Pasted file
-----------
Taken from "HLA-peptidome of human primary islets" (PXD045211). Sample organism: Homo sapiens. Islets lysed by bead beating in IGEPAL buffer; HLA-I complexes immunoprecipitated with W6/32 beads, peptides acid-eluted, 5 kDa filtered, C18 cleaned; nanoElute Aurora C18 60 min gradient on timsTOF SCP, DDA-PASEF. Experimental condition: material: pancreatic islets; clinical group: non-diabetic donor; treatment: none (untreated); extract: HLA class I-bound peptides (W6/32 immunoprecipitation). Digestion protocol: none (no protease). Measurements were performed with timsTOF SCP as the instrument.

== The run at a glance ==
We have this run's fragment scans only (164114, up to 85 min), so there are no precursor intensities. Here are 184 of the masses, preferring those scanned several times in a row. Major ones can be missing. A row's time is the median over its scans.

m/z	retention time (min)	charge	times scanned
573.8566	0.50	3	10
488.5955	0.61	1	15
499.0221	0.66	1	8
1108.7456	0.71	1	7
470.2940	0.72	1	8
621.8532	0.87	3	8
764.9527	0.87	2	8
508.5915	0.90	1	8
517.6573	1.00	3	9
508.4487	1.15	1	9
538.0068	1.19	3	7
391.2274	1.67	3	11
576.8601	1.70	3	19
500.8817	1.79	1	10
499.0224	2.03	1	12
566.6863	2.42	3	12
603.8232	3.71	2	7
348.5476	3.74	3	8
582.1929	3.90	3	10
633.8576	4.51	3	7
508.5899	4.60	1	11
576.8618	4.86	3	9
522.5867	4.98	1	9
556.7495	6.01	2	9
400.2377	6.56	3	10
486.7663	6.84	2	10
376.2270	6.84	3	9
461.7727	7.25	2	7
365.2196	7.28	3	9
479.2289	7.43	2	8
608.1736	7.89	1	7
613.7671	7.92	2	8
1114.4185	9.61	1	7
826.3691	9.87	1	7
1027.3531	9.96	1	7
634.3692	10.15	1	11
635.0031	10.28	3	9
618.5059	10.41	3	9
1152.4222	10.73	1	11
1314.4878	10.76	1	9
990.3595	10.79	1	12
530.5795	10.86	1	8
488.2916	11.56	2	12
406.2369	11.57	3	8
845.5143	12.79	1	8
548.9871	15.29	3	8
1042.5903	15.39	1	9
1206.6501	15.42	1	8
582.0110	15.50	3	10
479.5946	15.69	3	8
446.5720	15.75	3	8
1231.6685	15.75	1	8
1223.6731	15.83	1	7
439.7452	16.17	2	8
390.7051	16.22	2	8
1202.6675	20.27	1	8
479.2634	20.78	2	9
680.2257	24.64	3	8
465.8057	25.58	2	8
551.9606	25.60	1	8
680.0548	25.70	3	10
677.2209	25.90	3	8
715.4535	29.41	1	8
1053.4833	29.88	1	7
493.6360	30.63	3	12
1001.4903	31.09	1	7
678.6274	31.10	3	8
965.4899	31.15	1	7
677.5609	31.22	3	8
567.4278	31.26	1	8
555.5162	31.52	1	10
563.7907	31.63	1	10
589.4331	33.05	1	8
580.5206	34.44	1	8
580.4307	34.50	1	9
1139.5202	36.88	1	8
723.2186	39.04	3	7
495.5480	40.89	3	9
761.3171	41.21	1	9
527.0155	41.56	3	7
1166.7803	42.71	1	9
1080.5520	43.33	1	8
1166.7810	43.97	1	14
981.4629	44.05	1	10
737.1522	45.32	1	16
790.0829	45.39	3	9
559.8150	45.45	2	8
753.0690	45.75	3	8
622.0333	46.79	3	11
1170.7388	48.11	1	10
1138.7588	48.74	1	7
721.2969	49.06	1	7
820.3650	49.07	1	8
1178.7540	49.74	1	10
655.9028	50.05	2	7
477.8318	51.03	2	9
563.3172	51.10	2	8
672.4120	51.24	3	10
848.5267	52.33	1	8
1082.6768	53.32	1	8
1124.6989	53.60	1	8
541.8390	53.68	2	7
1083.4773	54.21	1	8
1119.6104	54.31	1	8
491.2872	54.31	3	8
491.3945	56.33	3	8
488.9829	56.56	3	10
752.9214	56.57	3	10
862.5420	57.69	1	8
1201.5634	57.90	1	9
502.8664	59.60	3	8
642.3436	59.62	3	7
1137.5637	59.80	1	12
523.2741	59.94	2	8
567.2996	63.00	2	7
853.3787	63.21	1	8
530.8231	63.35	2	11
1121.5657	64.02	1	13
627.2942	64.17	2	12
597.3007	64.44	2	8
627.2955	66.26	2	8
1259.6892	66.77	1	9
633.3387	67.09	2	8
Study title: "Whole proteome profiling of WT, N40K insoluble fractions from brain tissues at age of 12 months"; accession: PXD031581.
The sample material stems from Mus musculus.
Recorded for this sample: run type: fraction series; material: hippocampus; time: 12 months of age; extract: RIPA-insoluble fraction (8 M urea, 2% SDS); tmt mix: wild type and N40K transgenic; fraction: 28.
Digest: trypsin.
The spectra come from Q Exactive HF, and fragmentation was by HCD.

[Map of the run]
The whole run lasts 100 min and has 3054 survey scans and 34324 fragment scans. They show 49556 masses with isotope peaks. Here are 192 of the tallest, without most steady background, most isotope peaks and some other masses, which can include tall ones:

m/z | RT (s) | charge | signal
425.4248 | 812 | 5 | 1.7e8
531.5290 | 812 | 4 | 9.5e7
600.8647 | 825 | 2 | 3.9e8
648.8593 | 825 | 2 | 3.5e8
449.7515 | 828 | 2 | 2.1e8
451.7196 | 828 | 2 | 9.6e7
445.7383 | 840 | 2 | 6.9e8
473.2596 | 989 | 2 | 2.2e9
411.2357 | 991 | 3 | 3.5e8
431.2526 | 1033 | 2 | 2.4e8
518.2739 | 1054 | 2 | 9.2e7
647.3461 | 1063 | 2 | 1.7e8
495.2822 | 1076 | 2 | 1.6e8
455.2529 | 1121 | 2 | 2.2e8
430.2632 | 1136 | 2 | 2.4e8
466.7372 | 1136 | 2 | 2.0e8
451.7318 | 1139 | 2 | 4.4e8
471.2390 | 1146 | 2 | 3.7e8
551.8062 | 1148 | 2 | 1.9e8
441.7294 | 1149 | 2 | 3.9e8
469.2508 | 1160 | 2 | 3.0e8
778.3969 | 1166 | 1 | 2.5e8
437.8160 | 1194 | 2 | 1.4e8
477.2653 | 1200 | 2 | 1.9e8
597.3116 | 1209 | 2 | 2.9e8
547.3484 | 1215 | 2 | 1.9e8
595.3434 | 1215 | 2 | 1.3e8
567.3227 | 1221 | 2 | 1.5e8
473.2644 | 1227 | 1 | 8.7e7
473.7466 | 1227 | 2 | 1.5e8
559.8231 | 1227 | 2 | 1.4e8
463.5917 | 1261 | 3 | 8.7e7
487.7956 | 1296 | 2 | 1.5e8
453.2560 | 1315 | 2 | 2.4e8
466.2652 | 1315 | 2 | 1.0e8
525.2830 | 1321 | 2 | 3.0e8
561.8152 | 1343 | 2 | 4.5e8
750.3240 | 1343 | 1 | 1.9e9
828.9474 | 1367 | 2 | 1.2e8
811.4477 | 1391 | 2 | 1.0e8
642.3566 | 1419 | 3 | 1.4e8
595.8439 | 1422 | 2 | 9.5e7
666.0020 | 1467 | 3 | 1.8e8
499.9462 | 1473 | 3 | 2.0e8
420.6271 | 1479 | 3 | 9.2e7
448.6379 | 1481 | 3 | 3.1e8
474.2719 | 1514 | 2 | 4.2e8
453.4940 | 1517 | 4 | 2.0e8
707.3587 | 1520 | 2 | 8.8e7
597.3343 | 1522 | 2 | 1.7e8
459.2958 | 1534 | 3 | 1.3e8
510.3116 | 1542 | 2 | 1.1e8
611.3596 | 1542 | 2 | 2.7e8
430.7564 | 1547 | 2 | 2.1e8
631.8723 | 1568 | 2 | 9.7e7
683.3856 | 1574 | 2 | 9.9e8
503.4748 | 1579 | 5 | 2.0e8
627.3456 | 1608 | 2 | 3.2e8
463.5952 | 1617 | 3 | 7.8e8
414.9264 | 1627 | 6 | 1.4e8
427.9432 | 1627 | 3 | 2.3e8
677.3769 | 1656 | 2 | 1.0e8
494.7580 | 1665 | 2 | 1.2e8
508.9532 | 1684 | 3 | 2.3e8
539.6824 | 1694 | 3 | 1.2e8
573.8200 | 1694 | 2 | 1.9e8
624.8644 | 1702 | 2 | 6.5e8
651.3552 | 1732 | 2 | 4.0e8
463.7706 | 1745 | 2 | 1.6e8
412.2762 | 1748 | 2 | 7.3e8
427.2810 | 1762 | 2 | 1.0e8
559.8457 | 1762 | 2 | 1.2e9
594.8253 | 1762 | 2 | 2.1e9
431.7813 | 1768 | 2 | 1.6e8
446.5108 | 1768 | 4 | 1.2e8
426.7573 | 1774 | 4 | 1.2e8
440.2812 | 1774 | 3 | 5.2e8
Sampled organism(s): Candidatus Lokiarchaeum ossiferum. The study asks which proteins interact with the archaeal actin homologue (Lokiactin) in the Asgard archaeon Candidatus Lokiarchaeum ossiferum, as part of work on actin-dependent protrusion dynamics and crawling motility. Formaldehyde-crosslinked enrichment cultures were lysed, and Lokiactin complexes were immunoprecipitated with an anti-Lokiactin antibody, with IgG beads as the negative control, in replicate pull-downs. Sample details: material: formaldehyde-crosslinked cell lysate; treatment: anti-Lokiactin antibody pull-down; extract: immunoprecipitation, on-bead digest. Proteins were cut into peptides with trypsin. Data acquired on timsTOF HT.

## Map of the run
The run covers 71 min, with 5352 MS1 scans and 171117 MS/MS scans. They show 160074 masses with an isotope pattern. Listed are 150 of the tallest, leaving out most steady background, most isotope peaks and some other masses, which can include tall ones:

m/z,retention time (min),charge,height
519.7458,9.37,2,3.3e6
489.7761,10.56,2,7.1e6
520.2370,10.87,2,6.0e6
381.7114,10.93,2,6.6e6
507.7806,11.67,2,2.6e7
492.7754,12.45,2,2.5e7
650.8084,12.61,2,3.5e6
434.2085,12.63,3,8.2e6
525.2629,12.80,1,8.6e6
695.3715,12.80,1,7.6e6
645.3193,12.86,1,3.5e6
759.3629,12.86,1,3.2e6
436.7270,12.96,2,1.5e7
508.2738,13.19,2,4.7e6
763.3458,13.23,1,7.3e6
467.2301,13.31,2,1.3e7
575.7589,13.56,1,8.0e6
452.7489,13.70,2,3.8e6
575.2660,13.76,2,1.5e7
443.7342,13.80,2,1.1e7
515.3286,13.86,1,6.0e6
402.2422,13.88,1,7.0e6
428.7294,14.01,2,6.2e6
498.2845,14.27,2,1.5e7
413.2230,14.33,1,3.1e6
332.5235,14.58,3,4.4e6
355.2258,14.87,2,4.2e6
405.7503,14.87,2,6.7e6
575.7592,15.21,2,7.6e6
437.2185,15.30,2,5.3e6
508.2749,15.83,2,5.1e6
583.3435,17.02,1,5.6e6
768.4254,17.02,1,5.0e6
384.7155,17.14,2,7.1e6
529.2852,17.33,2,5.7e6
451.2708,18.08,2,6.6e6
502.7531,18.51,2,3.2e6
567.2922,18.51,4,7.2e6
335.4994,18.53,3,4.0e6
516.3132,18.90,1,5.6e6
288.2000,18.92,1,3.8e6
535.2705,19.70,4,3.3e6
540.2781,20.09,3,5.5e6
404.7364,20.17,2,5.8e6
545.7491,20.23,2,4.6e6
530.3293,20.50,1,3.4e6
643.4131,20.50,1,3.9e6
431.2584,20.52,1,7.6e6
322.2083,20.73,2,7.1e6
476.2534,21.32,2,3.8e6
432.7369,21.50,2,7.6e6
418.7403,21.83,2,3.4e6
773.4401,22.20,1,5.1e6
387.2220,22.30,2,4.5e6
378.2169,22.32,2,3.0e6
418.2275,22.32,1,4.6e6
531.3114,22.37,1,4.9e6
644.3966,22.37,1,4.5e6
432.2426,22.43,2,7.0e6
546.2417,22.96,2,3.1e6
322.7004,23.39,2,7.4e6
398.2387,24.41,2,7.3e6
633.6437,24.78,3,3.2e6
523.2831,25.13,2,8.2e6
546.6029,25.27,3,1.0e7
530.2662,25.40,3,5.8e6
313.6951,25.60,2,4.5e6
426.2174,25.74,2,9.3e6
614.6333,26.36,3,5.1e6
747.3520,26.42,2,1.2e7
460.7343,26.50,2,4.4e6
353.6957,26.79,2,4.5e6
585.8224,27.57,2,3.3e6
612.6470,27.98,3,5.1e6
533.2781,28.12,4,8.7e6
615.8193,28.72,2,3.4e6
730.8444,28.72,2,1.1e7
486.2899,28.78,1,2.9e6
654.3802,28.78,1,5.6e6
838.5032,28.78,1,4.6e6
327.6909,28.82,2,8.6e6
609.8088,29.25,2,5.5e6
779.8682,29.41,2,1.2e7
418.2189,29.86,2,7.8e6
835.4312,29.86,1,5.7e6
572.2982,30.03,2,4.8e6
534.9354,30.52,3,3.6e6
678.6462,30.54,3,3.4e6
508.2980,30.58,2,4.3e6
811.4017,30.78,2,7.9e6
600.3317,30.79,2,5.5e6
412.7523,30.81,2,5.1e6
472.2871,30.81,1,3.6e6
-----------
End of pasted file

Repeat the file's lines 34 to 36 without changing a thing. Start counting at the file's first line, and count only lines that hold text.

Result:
479.2289	7.43	2	8
608.1736	7.89	1	7
613.7671	7.92	2	8